Grant Period: One year and six months
Nirmala is an independent scholar based in Kurukshetra. She has completed her PhD from the Central University of Haryana. She has extensively written on folk literature in various reputed Hindi magazines and journals and compiled a book of Haryanvi folk songs. She is also a folk singer and theatre practitioner.
This grant will enable Nirmala to study how folk songs in Haryana have kept alive the memories of the Partition of India. It is an attempt to look beyond the conventional modes of history writing and explore the sociocultural sphere to investigate the lasting effects of the divide on the daily lives of the survivors, with a focus on women. While compiling a book of Haryanvi folk songs in 2014, Nirmala discovered that the tragedy of Partition is also alive in folk songs of the region. A short detour from her project brought her to a rich repository of songs that are exclusively dedicated to the partition and its impact on people. Predominantly remembered by people who migrated from the other side of the divide, over time these songs have merged in the larger oeuvre of folk tradition of Haryana. However, they retain a distinct identity because, unlike other folk songs, they talk of specific events in time and the memories associated with them.
According to Nirmala, the discourse on the Partition of India usually limits itself to Bengal and Punjab. Since Haryana was part of Punjab during that time, very little is written about the areas that were severely affected by the divide. The case of Haryana is peculiar also because it was divided twice - first, during the Partition of India, and later in 1966, when Haryana was separated from Punjab to become an independent State. During the Partition of India, women suffered the most. They were subject to abduction and rape. While of late, many accounts of such brutality finally have been brought to the light, the women from the margins who underwent the same ordeal have not found a place in the mainstream or local discourses on Partition.
Nirmala argues that in the absence of any documented evidence about the displacement and suffering, women who migrated to Haryana took it on themselves to keep the memories alive through songs as a collective expression of events that they witnessed which altered and transformed their lives forever. Since the songs are predominantly sung by women, they remain doubly marginalised and ignored by the local discourse on the folk tradition of Haryana. This is a critical reason that brings Nirmala to this project.
Nirmala will conduct a series of in-depth interviews with folk singers and a select set of women who sing folks songs related to the Partition across twenty-two districts in Haryana. Simultaneously, she will also study the discourse in local languages in Haryana to understand how Partition is written about. Her aim through this project is to shift focus from the dominant discourse on Partition and draw attention to the history through the stories and perspectives of women.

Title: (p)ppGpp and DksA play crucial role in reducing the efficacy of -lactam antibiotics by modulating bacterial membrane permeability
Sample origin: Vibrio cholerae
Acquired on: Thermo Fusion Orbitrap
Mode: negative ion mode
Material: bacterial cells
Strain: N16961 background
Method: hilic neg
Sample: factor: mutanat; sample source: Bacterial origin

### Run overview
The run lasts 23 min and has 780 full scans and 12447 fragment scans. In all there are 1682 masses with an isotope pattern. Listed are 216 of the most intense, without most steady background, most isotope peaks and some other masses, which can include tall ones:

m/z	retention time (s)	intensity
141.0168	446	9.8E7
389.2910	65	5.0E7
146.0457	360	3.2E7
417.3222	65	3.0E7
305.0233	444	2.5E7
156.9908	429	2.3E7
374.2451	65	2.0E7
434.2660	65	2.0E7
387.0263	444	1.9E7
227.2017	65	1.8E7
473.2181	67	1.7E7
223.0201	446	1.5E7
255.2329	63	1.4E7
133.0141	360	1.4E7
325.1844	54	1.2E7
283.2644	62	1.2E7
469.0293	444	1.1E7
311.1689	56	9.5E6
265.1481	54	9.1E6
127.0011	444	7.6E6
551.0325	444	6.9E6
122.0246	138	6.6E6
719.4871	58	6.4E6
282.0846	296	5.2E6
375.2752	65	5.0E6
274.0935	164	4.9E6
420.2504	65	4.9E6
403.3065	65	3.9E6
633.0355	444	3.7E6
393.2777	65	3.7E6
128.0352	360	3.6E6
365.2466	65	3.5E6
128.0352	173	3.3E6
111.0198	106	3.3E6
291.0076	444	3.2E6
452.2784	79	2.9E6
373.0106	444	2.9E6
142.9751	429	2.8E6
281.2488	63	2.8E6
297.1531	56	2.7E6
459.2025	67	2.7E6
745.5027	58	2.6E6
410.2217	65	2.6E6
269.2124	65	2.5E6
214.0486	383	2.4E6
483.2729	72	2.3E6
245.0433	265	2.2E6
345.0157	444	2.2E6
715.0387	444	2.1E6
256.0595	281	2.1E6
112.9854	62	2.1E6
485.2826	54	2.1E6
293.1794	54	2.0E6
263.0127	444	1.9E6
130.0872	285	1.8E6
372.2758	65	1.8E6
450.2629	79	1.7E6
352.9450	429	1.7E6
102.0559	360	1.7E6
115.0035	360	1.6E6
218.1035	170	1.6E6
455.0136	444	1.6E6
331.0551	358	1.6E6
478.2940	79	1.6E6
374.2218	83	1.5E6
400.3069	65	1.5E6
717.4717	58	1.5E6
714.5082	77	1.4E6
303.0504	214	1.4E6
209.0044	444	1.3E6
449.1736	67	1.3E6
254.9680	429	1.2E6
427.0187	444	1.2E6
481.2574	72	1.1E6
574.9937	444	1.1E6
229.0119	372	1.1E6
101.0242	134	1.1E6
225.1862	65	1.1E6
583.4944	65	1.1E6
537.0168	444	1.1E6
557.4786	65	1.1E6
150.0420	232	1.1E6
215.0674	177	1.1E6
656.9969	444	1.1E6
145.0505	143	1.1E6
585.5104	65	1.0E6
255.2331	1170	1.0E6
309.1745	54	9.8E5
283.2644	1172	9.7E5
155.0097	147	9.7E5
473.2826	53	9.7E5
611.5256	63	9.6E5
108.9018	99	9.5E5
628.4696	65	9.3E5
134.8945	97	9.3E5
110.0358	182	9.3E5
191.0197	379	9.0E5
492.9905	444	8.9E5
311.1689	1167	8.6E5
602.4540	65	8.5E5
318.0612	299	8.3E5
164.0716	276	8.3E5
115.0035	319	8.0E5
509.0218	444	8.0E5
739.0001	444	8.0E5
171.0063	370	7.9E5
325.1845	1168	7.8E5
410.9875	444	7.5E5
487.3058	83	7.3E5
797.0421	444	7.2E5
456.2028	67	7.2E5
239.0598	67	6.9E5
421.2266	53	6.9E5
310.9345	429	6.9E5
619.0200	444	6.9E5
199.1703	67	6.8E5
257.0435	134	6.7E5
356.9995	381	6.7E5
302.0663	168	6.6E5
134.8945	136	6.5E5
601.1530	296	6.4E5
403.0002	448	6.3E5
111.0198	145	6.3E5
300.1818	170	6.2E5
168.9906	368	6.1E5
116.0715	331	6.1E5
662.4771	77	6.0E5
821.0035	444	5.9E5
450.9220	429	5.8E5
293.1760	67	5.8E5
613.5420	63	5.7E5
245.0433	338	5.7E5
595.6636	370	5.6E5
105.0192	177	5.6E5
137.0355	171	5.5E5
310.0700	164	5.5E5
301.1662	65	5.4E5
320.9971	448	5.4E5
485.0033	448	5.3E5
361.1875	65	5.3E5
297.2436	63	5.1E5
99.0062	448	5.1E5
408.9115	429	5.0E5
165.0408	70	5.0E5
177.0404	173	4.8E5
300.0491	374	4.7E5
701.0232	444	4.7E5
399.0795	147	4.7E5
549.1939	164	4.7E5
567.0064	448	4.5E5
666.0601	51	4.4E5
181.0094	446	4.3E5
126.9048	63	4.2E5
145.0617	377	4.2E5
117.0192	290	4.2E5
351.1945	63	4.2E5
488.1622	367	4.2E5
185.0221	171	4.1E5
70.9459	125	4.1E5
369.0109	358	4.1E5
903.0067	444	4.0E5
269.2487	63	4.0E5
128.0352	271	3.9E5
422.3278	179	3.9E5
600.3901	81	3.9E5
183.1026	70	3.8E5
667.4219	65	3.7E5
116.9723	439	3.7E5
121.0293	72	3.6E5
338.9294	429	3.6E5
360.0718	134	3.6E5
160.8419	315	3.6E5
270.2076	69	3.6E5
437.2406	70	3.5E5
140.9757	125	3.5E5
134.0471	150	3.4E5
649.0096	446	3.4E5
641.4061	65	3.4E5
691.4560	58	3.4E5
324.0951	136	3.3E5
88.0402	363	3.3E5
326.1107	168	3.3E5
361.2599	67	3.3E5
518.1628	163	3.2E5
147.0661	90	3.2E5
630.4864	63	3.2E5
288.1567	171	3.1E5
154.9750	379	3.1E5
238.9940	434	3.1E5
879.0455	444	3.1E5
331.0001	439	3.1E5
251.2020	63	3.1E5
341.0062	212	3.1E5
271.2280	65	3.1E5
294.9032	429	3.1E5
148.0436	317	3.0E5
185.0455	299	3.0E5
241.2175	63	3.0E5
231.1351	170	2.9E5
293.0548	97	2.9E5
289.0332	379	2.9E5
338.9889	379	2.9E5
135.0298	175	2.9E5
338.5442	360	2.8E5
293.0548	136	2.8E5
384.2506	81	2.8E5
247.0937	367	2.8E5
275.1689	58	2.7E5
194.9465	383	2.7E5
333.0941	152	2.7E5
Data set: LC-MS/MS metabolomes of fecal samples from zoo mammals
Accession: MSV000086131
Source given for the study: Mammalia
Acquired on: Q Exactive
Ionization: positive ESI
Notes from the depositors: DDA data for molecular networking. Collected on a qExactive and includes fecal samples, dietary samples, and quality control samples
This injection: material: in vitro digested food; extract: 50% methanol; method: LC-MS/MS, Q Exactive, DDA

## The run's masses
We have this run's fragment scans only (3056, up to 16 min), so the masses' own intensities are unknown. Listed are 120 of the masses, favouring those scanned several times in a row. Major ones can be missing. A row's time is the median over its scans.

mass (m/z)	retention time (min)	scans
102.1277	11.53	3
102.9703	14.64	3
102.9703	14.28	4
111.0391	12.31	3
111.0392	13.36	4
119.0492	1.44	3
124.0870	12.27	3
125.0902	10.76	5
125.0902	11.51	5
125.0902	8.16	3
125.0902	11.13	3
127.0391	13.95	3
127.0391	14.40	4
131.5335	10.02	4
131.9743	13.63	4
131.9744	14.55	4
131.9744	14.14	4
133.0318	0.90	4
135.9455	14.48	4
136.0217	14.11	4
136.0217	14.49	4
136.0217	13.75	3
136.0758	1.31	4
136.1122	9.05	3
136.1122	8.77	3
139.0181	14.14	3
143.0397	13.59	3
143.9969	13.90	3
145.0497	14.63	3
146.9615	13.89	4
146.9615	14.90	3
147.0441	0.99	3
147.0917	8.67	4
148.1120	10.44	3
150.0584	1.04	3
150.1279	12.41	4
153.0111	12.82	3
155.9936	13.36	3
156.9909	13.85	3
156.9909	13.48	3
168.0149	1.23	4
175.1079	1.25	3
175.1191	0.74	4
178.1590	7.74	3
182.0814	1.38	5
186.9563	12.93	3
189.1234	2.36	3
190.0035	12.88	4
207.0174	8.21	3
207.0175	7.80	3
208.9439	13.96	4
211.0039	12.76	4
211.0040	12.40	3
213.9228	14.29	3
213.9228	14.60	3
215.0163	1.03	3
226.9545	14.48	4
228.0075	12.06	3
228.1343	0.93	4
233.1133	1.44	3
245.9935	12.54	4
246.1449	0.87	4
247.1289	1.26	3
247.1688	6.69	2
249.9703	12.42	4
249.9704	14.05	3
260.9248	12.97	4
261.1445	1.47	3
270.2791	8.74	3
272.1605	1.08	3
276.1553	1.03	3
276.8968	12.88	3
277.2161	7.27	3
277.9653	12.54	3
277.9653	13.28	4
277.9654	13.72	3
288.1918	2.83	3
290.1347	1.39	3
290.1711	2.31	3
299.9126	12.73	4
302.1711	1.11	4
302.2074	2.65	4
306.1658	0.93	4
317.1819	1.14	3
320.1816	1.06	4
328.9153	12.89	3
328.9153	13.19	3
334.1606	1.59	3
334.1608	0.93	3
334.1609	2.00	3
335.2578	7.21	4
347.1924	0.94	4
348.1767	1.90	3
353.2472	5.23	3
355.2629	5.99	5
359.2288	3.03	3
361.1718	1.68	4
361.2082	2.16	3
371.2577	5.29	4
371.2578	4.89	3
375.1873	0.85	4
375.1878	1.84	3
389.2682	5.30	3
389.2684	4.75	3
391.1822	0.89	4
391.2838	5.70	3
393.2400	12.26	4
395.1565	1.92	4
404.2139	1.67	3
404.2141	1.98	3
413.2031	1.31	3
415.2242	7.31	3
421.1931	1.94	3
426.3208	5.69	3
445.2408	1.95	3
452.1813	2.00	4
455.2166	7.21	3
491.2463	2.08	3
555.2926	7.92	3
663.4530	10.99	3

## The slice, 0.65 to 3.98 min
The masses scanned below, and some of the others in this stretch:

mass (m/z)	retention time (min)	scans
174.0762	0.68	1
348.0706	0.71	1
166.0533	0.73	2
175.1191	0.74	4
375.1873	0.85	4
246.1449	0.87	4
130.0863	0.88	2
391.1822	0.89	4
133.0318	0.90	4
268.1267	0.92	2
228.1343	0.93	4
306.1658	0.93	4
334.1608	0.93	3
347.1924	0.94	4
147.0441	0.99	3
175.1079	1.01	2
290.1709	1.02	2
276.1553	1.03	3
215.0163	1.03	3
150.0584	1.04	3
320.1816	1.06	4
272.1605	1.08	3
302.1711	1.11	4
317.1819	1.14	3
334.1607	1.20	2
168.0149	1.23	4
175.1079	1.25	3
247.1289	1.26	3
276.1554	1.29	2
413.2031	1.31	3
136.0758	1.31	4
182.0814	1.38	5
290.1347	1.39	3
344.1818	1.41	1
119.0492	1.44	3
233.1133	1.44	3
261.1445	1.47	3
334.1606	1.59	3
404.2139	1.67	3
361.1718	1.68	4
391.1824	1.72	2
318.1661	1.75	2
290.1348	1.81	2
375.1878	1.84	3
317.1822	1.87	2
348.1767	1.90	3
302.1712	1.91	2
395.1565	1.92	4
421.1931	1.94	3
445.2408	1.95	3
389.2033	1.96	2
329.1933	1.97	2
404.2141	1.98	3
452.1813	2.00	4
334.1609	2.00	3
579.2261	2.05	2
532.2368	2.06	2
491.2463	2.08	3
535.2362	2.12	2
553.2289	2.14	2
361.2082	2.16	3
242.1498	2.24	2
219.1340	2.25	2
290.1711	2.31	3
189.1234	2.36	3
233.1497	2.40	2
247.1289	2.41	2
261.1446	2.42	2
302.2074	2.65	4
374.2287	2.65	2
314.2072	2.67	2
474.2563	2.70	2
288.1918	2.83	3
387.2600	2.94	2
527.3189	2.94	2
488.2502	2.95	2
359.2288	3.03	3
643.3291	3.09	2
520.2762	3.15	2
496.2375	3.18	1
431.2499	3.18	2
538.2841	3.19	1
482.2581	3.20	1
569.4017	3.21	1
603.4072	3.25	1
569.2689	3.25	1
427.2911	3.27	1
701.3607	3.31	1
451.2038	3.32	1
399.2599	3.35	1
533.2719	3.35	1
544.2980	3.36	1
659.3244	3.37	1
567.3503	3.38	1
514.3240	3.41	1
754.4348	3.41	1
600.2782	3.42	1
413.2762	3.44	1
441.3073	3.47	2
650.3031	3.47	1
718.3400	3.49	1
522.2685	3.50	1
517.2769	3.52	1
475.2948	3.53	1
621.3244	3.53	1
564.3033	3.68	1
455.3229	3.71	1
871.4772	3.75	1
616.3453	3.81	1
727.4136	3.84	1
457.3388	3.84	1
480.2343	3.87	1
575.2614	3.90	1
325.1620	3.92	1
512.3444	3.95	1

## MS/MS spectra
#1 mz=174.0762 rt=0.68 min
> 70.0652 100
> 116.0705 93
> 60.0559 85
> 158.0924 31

After collecting songs in the first phase of her research, Nirmala will dedicate the second phase entirely to analysing and recovering the details of events and happenings of the Partition era from the songs. She will then contrast her findings with the written discourse on the Partition and trace the missing links. As part of her fieldwork, she will visit the recently founded Partition Museum in Amritsar to explore the ways in which Partition is documented and museumised. She will also visit the State Archives in Chandigarh and the National Archive of India in Delhi to access the records and testimonies of women survivors of the Partition.
This is our third grant in Haryana in the last five years. The past two grants to Anuradha Mangatram and Ashok Lote focused on the women Raagni writers and practitioners and the role played by the Haryana Gyan Vigyan Samiti in providing a platform to women theatre practitioners to challenge the dominant patriarchal and caste structures in the region. This project also focuses on women and aims to explore the hitherto unexplored stories in Haryana’s cultural history. Together, the three projects speak to each other in various ways. By focusing on the cultural practices that are often pushed to the margins by the dominant structures of society, they bear witness and listen to the voices that are often lost in clamour and cacophony of mainstream narratives. They all attempt to move beyond the conventions to break new conceptual grounds.
The decision to support such projects is also rooted in our endeavour to support research in the arts in Indian languages, so as to contribute to discourse in various language contexts. The outcome of this project will be the manuscript for a book in Hindi. The Grantee’s deliverables to IFA with the final report will be the manuscript of the book with audiovisual documentation from the field and interviews with the local resource people. The budget is commensurate with the proposal.
This grant is made possible with support from Titan Company Limited.